SHANGHAI recorded only eight days last month when air quality was judged to be good or perfect, the city monitoring center said yesterday.
In each of the previous four Decembers, air quality reached these levels on around 20 days, reported the Shanghai Environmental Monitoring Center.
Meanwhile, a city academic has said that smog in southern regions of China is more hazardous than the haze found in the north of the country.
Zhuang Guozhun, a professor from Fudan University, said smog in Beijing mostly consists of natural dust particles.
In around 30 percent the main component is aluminosilicate — crystals that are poor at absorbing water.
But smog in areas in the Yangtze River Delta region is mainly composed of man-made pollutants — including ammonium salt, sulfate and nitrate — which can easily absorb water and expand rapidly.
For example, pollutant ammonium bisulfate can grow eight times in size, said Zhuang.
He concluded that with the same polluted conditions, it is easier for smog to form in southern regions than in northern ones.
And compared with natural dust particles, man-made pollutants are more dangerous as a large part of their components are heavy metal elements and toxic organics, said Zhaung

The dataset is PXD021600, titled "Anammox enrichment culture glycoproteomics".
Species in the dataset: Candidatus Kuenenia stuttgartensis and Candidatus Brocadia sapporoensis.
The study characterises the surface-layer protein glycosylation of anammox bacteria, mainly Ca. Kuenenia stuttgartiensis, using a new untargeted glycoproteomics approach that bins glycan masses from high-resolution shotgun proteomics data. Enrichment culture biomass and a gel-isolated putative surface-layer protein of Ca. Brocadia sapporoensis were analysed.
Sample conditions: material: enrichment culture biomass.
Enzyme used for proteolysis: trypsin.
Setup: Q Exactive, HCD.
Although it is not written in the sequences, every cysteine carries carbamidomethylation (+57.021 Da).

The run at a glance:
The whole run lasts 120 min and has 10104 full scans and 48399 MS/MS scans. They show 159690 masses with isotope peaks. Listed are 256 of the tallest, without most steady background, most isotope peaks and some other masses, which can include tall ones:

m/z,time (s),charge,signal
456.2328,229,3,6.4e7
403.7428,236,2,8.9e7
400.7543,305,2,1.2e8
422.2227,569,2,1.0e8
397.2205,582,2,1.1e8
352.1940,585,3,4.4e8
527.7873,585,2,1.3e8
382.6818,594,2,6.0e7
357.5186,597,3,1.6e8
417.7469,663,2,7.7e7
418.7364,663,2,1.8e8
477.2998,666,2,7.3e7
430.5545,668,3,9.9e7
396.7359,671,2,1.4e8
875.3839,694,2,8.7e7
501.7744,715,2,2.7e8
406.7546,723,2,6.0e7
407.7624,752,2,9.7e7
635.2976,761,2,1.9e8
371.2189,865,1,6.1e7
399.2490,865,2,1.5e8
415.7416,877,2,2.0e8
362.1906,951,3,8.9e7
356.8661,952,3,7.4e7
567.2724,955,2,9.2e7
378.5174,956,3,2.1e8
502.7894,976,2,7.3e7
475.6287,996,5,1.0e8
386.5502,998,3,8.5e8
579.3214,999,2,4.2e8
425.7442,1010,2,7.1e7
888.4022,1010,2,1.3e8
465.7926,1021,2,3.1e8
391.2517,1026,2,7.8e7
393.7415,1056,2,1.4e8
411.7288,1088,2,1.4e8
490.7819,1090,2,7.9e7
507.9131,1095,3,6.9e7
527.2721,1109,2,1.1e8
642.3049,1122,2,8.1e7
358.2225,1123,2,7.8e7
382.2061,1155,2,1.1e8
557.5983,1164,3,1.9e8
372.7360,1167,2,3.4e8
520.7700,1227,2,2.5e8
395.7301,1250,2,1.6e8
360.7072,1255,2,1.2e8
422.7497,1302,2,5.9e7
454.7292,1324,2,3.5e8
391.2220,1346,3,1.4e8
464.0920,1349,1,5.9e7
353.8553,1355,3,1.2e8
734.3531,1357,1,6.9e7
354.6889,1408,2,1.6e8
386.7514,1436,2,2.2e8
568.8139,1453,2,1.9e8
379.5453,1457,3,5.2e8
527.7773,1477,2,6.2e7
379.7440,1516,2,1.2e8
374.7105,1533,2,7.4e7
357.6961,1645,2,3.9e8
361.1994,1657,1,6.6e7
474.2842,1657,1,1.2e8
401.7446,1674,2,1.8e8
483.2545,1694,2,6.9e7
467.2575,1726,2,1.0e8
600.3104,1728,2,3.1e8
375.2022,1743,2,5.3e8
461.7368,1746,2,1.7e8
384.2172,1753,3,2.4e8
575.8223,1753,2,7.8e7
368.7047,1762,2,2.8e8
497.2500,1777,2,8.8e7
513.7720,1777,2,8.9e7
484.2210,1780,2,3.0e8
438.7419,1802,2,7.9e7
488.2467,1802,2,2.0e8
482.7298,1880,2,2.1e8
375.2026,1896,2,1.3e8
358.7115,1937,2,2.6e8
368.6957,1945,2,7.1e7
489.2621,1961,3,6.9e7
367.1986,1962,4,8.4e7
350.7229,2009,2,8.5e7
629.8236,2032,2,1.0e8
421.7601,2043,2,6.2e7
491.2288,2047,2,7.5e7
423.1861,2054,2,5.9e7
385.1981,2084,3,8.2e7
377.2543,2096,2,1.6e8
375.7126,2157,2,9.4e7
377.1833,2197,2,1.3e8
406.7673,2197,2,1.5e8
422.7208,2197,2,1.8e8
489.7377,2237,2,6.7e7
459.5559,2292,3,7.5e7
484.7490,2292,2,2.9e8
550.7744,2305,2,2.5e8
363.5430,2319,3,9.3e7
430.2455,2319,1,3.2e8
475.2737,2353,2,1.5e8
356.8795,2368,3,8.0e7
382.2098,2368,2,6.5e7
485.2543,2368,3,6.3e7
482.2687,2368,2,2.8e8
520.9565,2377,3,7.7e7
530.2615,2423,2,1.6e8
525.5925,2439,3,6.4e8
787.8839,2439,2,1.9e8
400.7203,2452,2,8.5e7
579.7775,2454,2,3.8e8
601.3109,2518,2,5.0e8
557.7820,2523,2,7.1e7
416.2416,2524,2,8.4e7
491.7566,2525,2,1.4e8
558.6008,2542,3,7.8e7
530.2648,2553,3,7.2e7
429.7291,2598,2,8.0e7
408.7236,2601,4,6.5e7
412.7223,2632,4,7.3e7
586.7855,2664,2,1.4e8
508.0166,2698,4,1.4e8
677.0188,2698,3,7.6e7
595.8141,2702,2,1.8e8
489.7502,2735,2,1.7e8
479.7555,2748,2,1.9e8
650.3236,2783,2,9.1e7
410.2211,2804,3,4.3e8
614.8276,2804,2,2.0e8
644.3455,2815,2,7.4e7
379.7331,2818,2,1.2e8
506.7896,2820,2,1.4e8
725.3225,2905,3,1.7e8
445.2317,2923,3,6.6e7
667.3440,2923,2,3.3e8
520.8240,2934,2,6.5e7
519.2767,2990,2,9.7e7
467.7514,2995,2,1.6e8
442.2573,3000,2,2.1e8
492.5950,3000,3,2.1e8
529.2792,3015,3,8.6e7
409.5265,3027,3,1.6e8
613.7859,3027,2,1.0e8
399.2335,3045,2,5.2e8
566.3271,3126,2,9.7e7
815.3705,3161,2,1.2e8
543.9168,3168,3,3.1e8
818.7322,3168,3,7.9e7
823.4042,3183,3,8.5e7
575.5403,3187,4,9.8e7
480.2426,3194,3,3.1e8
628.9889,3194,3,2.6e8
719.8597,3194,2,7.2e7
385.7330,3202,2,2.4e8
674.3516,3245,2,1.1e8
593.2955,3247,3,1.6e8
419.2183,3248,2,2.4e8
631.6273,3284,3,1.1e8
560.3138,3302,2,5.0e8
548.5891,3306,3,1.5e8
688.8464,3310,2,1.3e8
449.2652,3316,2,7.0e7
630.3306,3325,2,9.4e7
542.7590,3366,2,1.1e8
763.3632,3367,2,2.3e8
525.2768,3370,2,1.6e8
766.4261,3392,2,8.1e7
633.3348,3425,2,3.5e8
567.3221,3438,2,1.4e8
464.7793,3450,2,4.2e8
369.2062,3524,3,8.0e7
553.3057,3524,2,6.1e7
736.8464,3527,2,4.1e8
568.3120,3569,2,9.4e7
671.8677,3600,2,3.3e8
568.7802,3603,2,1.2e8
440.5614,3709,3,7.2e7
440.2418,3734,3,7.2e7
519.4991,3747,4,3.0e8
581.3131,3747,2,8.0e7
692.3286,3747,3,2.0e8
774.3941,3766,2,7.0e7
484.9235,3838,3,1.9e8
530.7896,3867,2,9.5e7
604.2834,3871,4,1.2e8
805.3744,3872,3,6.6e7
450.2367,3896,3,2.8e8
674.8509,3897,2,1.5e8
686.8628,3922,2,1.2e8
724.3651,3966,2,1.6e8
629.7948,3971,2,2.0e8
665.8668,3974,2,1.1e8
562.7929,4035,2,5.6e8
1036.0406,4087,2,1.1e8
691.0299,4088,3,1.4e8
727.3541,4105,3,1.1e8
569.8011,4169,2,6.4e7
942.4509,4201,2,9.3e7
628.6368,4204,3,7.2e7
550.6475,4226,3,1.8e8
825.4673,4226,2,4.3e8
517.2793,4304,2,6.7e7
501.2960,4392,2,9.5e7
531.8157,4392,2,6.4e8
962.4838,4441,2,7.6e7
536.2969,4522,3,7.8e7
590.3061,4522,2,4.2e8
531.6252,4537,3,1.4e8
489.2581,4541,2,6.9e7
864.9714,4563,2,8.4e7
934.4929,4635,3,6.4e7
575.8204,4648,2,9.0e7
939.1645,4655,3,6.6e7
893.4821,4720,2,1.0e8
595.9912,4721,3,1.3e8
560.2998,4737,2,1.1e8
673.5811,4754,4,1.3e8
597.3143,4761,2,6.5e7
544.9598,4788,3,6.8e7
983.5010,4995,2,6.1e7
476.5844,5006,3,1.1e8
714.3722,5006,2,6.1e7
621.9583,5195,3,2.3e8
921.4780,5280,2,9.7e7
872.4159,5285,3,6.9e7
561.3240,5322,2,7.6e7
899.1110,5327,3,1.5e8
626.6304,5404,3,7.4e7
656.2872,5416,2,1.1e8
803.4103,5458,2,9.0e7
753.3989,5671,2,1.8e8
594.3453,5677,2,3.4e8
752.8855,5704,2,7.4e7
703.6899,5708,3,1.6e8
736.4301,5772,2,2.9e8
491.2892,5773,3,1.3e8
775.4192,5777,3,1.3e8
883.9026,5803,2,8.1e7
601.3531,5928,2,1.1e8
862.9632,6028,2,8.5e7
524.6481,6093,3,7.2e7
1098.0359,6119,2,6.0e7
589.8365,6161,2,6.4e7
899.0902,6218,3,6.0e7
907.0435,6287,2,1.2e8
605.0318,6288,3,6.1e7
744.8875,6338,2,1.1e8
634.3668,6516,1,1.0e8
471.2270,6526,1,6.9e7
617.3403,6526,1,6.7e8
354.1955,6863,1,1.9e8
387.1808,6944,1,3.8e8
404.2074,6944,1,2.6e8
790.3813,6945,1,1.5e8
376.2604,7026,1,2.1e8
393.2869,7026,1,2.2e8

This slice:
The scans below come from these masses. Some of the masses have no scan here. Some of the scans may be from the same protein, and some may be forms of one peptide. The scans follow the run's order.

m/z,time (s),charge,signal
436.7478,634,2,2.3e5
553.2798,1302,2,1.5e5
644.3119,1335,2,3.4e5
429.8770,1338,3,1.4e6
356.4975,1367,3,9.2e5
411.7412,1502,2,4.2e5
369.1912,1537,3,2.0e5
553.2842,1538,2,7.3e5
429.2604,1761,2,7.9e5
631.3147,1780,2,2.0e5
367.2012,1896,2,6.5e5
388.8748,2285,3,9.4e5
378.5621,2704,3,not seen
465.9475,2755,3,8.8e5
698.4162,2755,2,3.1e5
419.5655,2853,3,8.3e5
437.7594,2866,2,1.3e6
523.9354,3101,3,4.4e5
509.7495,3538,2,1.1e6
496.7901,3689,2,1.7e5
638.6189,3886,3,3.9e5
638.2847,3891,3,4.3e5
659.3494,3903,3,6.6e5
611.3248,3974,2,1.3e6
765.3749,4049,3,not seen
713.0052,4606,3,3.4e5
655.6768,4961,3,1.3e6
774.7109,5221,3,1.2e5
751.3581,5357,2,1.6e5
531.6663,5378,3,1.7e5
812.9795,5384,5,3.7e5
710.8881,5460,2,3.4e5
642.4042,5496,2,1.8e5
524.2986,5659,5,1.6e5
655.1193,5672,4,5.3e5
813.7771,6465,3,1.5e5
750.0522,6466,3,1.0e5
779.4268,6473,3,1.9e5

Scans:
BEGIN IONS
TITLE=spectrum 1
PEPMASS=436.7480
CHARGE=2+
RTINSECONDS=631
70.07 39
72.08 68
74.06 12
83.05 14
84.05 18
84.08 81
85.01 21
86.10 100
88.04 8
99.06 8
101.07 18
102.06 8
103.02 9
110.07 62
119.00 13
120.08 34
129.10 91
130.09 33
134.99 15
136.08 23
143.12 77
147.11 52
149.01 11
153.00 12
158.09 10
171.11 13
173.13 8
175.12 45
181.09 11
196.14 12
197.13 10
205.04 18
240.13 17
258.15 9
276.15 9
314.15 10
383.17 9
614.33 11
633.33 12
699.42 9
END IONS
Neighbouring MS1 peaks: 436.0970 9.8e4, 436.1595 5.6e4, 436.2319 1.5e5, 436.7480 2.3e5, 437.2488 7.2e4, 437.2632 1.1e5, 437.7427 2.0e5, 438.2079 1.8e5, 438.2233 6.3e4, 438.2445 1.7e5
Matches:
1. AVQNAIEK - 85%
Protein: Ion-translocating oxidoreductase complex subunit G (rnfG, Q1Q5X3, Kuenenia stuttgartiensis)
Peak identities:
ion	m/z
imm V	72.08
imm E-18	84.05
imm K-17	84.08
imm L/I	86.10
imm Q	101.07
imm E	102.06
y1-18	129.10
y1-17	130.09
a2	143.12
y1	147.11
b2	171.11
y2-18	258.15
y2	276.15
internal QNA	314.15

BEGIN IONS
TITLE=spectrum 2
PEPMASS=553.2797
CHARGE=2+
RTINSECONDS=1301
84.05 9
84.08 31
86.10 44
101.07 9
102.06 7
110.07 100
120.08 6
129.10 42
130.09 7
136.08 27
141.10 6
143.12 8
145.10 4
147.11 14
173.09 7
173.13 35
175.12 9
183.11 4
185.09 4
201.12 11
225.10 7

He highlighted vehicle emissions as a major source of pollution and urged authorities to limit the number of vehicles on the roads.
Morning chill on Thursday
Milder temperatures are expected through Wednesday, but a cold front could see the mercury drop to freezing point on Thursday morning, forecasters said.
Ranging from 5 to 11 degrees Celsius, today’s temperatures will be similar to yesterday’s but it will be more overcast tomorrow and Wednesday.
Although tomorrow will be warmer with a high of 14 and a low of 8, highs are predicted to fall to single digits from Wednesday, with the mercury dropping to zero early on Thursday.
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